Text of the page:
Firstly, all businesses should be processing card payments through compliant payment gateways. Many travel related businesses tend to hold on to credit card information in order to process payments over time.
Although this is fairly common practice, it is frowned upon because of the risk to the card holder information. Many modern payment processors now offer recurring payment support. In this case, the original transaction is used to establish the payment profile and issue a token (in place of the credit card data).
The business can process additional payments to the same profile by sending the token along with appropriate payment details. This type of process is most common in higher priced packages or tours where multiple partial payments are made over time.
Still other businesses, including those in the daily activity space, capture credit card information at the time of booking which then gets processed at a later time, for example when space or weather conditions are confirmed.
The most common reason for this is so that the operator doesn’t have to refund the credit card if the tour cannot be confirmed or is likely to be cancelled prior to the tour date.
Real-time and up-front
This problem can be solved in two parts; firstly ensuring that availability is managed in real-time so that post booking confirmation is not required and secondly, by processing payment upfront and then refunding only when required.
The challenge of course is if the business has a very low confirmation rate, then this may result in more refunds than the operator may like, however, if that is the case, then the operator may need to evaluate the reasons for this and work on improving their processes.
Replacing any written credit card processes with electronic versions that use either a card swipe terminal or virtual terminal. As I mentioned in my payments article, there are many new service providers such as Square and PayPal Here that now support mobile credit card processing using smartphones.
These systems protect customer card data and ensure an electronic transaction trail that can be used for auditing and reporting purposes later.
Lastly, for all electronic transactions, look at what systems touch customer credit card data and be sure they are PCI compliant. Using a service provider that is already PCI compliant means that the business doesn’t need to worry about the portion of the process managed by the service provider.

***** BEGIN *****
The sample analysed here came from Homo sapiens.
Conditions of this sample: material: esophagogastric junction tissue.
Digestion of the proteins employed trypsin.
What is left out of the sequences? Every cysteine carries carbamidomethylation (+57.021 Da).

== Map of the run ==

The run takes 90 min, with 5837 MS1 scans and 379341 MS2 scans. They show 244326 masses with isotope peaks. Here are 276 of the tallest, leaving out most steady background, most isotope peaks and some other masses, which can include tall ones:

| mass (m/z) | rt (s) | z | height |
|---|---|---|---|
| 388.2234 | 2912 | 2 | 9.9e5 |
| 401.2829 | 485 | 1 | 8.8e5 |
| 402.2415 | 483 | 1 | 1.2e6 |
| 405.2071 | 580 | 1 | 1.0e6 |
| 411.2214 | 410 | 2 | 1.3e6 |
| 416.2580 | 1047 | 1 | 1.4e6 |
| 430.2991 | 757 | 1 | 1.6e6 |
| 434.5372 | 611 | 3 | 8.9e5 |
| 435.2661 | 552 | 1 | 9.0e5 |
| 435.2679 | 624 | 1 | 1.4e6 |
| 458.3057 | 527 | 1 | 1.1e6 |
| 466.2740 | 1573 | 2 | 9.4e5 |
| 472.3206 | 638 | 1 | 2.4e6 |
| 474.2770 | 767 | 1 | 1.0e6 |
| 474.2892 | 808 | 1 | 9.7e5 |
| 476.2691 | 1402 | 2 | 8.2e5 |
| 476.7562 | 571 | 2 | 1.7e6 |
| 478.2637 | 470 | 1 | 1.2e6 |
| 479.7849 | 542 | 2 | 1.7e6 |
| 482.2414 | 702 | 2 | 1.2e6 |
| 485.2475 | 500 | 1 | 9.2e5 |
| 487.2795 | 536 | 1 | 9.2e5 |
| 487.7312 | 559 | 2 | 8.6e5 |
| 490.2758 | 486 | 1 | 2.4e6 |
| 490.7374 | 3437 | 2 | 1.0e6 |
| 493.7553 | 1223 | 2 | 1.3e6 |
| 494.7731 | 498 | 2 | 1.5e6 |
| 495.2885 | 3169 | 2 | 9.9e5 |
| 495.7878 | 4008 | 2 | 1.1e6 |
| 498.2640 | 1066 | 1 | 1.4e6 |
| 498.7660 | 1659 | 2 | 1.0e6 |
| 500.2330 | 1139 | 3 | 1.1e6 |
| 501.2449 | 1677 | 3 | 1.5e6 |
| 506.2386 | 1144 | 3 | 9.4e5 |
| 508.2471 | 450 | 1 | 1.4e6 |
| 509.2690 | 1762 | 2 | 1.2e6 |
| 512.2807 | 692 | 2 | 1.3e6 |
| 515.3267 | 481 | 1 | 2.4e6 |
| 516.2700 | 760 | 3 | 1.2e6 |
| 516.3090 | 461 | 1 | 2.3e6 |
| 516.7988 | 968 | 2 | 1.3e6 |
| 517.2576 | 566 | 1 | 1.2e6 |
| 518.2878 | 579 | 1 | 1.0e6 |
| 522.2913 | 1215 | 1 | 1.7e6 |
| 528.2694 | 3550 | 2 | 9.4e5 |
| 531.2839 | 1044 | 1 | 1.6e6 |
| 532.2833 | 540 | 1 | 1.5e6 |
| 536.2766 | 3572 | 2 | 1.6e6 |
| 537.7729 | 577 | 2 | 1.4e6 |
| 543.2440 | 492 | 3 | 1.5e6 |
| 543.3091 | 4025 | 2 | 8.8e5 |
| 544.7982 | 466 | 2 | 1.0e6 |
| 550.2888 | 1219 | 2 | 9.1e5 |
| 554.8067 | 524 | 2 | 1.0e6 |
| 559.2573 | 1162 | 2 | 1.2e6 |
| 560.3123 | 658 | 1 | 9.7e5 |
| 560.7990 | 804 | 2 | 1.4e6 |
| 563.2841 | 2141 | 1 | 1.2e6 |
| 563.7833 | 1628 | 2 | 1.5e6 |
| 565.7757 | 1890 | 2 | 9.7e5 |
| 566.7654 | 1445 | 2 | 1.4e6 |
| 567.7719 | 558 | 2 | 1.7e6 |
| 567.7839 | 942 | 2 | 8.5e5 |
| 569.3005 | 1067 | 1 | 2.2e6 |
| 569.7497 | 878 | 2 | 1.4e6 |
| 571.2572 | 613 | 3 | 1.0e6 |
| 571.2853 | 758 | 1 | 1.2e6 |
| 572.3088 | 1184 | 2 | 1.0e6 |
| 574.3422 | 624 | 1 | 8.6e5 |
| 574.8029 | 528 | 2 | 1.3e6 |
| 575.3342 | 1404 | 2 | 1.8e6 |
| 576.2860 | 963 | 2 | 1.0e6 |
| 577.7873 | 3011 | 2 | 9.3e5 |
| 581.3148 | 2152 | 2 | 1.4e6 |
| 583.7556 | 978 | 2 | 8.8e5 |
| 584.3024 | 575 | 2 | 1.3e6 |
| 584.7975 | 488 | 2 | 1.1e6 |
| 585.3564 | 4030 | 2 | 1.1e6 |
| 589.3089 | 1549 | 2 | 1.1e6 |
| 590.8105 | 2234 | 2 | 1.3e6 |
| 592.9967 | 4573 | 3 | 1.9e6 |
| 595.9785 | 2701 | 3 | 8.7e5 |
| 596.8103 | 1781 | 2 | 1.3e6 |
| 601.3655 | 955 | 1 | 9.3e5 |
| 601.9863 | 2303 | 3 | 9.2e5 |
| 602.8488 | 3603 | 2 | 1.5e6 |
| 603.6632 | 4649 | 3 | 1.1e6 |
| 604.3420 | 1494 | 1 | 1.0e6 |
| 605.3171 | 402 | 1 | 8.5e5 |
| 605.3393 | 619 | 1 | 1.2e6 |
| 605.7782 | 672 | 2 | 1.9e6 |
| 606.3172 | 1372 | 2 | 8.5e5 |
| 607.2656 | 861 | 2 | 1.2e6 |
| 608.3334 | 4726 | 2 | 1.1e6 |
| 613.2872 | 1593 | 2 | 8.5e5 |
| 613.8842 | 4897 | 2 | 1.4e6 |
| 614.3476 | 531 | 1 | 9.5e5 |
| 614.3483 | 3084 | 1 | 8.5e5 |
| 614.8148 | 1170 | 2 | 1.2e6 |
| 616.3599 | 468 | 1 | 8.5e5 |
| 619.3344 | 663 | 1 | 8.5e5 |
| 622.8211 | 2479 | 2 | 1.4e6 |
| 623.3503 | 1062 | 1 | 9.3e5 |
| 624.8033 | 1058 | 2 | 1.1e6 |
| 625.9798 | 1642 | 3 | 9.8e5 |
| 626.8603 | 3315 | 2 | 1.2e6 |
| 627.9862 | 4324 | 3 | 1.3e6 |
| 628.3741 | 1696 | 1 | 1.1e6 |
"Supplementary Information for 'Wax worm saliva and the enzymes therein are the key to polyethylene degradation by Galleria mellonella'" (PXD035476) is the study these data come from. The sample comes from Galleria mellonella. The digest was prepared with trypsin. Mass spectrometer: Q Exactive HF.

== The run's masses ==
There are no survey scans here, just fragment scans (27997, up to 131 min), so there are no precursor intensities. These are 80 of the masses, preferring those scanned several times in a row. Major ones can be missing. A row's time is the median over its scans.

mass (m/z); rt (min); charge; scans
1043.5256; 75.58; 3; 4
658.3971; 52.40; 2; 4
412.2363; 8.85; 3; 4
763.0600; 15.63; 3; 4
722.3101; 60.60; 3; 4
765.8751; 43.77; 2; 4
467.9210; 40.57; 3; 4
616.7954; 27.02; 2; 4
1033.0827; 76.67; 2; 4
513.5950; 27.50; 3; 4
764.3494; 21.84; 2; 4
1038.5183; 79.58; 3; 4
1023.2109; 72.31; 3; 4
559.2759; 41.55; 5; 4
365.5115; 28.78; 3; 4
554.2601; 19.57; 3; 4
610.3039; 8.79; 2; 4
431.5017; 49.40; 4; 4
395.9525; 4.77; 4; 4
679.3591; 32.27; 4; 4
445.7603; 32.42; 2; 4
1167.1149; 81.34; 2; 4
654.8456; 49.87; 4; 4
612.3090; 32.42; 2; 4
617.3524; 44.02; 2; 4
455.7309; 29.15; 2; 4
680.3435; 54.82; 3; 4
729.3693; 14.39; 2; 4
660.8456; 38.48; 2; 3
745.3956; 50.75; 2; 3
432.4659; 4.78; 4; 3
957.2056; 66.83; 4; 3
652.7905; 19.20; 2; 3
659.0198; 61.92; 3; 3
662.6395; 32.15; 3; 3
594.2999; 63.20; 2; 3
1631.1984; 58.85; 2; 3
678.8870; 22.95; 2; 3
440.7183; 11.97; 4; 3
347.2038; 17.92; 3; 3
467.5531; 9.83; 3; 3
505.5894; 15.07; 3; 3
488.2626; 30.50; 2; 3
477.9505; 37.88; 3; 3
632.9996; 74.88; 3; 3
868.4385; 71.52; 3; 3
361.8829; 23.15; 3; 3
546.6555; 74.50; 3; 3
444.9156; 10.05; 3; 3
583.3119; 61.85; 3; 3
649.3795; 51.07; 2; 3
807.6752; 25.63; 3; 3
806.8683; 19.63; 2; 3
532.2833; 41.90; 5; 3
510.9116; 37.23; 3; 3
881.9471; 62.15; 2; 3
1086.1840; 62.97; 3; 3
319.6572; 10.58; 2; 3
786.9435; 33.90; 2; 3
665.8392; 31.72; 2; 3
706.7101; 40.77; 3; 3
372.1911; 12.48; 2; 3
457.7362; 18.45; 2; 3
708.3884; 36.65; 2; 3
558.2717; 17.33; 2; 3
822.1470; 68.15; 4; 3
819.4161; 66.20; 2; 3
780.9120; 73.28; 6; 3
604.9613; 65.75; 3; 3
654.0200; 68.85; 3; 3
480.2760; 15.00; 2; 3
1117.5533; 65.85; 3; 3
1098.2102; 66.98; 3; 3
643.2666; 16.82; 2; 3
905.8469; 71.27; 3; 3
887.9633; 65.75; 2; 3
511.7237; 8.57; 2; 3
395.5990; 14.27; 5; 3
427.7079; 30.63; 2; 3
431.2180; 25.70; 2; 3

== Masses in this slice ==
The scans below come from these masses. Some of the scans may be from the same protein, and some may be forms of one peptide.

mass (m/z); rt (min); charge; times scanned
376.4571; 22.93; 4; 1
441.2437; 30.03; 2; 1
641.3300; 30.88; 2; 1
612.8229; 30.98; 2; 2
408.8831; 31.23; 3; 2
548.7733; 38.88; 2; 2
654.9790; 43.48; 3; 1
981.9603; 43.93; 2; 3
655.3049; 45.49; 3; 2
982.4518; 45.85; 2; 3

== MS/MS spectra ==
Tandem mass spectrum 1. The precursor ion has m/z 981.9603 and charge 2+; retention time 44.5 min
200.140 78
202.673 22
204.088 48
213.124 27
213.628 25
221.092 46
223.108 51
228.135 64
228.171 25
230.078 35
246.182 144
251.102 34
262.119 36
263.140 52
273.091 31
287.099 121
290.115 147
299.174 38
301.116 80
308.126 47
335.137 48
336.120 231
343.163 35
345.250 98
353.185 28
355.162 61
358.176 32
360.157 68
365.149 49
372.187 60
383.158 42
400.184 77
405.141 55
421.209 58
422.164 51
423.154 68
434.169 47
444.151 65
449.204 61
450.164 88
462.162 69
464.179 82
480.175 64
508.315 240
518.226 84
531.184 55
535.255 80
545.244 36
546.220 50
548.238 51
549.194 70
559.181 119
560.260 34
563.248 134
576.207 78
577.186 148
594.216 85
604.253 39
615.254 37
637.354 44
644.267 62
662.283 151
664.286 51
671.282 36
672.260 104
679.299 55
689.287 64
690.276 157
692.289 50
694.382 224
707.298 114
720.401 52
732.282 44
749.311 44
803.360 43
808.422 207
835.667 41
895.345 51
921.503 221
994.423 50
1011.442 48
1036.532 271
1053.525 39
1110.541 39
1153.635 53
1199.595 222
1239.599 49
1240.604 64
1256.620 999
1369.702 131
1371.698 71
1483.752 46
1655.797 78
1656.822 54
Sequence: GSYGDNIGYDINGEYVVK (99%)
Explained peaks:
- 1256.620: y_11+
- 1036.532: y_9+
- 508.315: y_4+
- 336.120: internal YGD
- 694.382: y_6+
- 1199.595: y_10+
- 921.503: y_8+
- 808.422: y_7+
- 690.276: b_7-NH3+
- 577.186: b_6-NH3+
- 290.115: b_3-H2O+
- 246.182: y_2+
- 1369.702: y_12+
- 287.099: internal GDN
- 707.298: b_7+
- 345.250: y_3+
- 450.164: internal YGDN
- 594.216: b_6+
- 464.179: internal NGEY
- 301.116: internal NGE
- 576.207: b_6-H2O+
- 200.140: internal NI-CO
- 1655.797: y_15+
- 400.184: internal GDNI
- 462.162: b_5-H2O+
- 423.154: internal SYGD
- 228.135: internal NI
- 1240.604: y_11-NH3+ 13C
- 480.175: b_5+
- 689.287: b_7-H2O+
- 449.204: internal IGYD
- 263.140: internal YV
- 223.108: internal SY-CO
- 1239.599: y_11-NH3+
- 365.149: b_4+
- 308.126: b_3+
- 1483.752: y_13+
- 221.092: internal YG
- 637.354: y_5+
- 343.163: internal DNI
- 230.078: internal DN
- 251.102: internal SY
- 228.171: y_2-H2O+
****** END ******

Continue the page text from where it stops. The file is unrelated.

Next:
This may be the website hosting provider or the software as a service reservation platform. TheÂ Trustwave 2012 Global Security Report says:
“The majority of our analysis of data breach investigations â€“ 76% â€“ revealed that the third party responsible for system support, development and/or maintenance introduced the security deficiencies exploited by attackers.”
As the report states, it is not uncommon for service providers to inadvertently put their customer businesses at risk. In this case, for example, the most vulnerable businesses are small businesses who generally outsource their infrastructure and systems to third parties.
To ensure compliance, the business should ask for evidence of compliance. This means ensuring that the systems meet compliance for the services that they provide for the business.
In other words, if the service provider is a reservation platform, the business should be ensuring that the service provider is being audited and is compliant as far as transmitting payment information on behalf of the operator. This is known as service provider compliance rather than merchant compliance.
At the end of the day, the security of the traveler should be the number one priority of any travel business. Whether the business is an airline, a hotel, an excursion operator, or a travel technology provider, if the business has reason to process, transmit, or store credit card information, it should be looking to not only meet but exceed PCI DSS best practices.
As more innovators look to develop systems for the travel industry, they need to keep in mind that consumer trust in travel is dependent on our ability, as an industry, to help ensure security throughout the entire purchase life cycle.
If consumers lose faith in the security of their credit card information, the travel industry, which is dependent on credit card transactions, will be negatively affected.